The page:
Choose muntins, glazing, sidelites, and decorative patterns to match the style of your home when buying a new front door.
Upgrading the front door is consistently listed among the top home-improvement projects for the greatest return on investment. In addition to enhancing a house’s curb appeal, it is the first design element people engage with upon arrival. So as you budget for the construction of a new home or a renovation project, consider setting aside a little extra for the front door. You can commission a custom design, but most people buy stock products. Here’s some advice for how to shop.
Front Door Basics
While there are seemingly endless variables for determining a door’s configuration, they are all based on a few design standards. Focus on doors with stiles and rails that range from 4 in. to 6 in. Look for clear glass without a bevel. Use simulated divided-lite (SDL) muntins. If SDL glazing is not an option, go without muntins rather than using grille-between-glass muntins. When selecting the proportion of lites in the glazing, be sure to relate that proportion to the window lites throughout the house.
The amount of glazing in your door will depend on the style of your house. Cottage designs often have a large percentage of glass over low panels, while Craftsman style doors have a small area of glass at the top with long vertical panels. Colonial homes typically feature five- or six-panel doors with either no glazing or glazing in place of small panels.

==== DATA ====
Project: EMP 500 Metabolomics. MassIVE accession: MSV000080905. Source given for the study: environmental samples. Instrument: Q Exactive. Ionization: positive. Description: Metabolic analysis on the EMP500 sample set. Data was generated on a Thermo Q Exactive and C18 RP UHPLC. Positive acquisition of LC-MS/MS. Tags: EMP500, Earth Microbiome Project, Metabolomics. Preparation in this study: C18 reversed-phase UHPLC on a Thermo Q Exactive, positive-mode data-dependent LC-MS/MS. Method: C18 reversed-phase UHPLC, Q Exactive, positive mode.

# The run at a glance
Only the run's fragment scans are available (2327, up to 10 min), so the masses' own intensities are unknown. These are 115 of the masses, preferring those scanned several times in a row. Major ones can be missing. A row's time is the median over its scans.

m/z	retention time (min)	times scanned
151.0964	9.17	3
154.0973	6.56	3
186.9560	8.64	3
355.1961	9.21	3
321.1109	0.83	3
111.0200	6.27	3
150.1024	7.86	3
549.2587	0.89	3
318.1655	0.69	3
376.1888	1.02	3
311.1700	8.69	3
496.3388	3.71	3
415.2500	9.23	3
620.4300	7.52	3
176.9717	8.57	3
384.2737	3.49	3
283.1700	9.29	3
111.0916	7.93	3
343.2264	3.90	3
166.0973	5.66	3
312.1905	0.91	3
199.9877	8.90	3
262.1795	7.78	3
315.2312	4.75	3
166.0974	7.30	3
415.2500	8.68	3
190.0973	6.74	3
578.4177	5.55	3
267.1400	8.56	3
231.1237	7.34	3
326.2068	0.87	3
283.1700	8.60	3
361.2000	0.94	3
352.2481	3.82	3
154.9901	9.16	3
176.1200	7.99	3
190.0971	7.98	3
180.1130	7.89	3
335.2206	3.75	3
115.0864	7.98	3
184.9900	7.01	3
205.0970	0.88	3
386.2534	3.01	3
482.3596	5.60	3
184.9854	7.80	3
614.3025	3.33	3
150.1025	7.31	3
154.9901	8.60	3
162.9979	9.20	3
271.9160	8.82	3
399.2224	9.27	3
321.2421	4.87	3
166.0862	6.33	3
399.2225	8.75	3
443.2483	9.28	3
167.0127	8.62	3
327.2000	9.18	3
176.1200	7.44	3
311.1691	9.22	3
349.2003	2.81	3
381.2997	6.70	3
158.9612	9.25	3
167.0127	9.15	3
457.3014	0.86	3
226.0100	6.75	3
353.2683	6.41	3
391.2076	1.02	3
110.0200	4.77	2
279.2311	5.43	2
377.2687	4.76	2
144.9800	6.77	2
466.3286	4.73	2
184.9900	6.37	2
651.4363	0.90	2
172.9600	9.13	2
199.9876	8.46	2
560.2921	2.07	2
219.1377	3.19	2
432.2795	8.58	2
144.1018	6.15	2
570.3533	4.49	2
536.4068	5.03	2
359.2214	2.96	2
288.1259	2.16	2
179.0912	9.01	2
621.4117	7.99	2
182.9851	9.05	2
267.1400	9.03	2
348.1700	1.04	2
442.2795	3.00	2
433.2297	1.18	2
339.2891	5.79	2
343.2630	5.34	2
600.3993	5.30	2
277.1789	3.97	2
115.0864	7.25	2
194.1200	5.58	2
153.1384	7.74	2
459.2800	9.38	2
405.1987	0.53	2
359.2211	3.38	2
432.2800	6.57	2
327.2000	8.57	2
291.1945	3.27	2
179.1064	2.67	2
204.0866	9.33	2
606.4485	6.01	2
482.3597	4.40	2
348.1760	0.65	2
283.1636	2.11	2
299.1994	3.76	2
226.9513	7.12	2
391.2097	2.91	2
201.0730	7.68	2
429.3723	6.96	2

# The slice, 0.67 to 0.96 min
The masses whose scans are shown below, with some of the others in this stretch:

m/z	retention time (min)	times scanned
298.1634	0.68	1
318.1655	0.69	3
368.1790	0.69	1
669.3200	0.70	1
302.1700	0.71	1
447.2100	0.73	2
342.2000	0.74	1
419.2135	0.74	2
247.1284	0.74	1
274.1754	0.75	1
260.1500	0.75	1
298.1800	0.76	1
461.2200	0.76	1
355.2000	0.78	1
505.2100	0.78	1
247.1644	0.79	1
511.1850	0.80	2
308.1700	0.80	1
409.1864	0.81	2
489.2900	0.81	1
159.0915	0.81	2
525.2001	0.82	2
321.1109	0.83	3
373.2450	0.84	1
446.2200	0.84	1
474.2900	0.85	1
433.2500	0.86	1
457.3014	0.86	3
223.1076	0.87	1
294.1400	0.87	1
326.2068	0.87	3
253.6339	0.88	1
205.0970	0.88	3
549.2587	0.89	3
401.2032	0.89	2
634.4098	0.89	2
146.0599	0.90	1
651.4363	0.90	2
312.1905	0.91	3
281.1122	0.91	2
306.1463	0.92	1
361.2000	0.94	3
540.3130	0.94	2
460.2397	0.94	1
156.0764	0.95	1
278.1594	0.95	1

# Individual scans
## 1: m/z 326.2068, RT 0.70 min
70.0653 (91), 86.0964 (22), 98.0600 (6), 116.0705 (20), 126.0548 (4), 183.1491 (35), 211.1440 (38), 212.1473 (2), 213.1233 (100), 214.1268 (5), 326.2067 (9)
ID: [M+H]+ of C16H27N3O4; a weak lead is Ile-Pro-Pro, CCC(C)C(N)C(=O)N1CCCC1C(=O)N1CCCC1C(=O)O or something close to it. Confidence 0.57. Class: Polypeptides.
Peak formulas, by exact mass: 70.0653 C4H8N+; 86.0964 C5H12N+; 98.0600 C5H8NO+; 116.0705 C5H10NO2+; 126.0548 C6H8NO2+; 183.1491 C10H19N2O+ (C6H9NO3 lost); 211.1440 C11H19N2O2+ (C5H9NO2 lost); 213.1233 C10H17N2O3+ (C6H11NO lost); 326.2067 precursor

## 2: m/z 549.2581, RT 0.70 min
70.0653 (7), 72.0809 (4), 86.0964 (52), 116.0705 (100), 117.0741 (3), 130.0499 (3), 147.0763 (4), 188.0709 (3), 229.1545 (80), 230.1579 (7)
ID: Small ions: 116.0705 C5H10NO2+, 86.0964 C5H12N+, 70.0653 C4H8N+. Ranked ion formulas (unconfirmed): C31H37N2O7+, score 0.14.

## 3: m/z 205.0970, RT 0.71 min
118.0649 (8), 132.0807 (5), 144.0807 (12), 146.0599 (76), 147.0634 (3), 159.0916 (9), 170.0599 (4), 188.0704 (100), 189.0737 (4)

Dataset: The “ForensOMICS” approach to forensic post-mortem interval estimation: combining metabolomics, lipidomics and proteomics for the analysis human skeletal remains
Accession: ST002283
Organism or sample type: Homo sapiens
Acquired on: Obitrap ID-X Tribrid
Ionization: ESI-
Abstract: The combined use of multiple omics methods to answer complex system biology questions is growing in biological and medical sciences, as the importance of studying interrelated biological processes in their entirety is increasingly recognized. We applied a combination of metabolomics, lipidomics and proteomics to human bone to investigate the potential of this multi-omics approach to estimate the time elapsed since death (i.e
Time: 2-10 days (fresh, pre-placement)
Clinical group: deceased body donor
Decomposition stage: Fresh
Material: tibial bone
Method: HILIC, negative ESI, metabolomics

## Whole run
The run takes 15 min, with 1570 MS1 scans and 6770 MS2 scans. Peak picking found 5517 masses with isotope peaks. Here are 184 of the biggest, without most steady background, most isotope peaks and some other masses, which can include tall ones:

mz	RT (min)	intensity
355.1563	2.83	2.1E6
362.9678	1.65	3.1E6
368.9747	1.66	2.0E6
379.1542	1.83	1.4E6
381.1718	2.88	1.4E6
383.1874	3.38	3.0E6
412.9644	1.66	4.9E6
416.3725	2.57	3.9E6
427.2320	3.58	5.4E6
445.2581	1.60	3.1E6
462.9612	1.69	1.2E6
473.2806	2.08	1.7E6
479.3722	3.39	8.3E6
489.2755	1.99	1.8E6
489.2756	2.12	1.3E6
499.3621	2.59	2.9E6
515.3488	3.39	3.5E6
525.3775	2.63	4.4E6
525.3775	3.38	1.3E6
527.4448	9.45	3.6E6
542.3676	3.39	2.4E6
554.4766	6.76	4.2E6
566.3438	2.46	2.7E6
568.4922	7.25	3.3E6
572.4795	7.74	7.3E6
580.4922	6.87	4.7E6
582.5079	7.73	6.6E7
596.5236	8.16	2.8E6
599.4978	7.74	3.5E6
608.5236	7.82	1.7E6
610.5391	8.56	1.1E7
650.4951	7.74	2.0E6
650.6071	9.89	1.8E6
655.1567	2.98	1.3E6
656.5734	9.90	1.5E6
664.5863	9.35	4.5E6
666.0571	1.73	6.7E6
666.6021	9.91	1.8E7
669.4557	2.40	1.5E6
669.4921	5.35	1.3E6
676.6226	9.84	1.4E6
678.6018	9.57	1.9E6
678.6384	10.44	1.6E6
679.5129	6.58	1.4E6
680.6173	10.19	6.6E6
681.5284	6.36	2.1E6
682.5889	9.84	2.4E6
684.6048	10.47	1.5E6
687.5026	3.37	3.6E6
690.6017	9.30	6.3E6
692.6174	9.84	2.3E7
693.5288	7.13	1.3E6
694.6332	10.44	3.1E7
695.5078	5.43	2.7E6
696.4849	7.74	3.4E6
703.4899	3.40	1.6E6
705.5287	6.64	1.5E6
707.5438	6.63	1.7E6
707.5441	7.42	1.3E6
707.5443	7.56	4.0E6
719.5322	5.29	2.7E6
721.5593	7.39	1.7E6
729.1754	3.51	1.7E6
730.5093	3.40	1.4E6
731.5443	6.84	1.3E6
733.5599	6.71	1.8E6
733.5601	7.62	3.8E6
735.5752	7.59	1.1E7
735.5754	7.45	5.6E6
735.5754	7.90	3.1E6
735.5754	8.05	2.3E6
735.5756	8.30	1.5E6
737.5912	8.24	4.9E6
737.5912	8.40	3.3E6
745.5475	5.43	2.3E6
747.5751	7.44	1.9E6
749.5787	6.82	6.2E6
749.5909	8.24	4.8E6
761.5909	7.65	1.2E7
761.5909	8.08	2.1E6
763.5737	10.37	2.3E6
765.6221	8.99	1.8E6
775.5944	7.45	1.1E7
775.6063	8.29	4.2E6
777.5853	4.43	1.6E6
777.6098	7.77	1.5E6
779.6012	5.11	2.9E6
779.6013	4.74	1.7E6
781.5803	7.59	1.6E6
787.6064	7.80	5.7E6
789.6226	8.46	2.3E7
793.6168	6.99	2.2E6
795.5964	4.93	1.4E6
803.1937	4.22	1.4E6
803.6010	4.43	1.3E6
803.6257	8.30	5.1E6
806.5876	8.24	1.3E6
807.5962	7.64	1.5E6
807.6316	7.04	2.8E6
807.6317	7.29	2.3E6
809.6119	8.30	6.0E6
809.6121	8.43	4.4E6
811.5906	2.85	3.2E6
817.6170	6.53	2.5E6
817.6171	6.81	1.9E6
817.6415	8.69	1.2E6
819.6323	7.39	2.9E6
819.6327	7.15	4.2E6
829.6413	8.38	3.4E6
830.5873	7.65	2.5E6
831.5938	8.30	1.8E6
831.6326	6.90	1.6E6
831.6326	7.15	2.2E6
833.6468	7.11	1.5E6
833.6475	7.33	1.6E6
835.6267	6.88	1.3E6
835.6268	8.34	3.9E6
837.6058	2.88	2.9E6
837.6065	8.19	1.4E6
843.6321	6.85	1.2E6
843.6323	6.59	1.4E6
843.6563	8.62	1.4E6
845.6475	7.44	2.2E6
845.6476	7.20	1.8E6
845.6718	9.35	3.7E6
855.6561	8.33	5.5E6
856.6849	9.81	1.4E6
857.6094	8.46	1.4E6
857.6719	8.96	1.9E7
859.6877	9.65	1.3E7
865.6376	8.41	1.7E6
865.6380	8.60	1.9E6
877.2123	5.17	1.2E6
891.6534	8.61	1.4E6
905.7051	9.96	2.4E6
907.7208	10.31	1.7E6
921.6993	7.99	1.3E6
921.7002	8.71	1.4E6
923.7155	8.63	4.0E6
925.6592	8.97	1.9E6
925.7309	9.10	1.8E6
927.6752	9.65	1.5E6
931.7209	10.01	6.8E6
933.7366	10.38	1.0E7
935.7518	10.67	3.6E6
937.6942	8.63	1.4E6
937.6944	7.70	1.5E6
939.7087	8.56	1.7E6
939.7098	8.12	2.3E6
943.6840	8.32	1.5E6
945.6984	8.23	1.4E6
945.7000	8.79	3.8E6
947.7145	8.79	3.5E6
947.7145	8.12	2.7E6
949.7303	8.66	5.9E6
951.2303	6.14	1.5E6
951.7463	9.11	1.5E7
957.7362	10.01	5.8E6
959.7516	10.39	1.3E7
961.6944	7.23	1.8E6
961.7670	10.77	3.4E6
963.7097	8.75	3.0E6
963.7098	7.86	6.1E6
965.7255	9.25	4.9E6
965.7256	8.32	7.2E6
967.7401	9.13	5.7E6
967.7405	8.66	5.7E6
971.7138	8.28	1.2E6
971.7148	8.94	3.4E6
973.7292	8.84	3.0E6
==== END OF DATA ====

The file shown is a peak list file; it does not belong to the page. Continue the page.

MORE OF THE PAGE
If you have room for only one sidelite in your design, go without. Also, avoid sidelites with glazing that extends all the way to the ground. Instead, end the glazing approximately three-quarters of the way down, and use a low panel for the remainder. Align the lites in the sidelites with those in the door. And when using sidelites with panel doors, align the panel under the sidelite with the lower panels in the door.
Transoms and sidelites
If you are combining sidelites, a transom, and lites in the door, take care to coordinate the proportion of the lites. The three elements should work well as a composition. The most common mistake is to use horizontal lites in the transom. Only add a transom if you have the height to match the proportions of the lites in the door and sidelites. Going without a transom is preferable to using one that results in a mishmash of proportions. The ideal design for combining glazing in sidelites, transoms, and the door is to match the lite size and proportion between all three elements.
Decorative Patterns and Shapes
Many stock doors have etched glass, ovals, or arches for ornament. While these designs are inspired by traditional leaded-glass entry doors, they do not pass muster. Avoid them in all cases. Remember that with doors, as with most building elements, less is more.
Source: Fine Home Building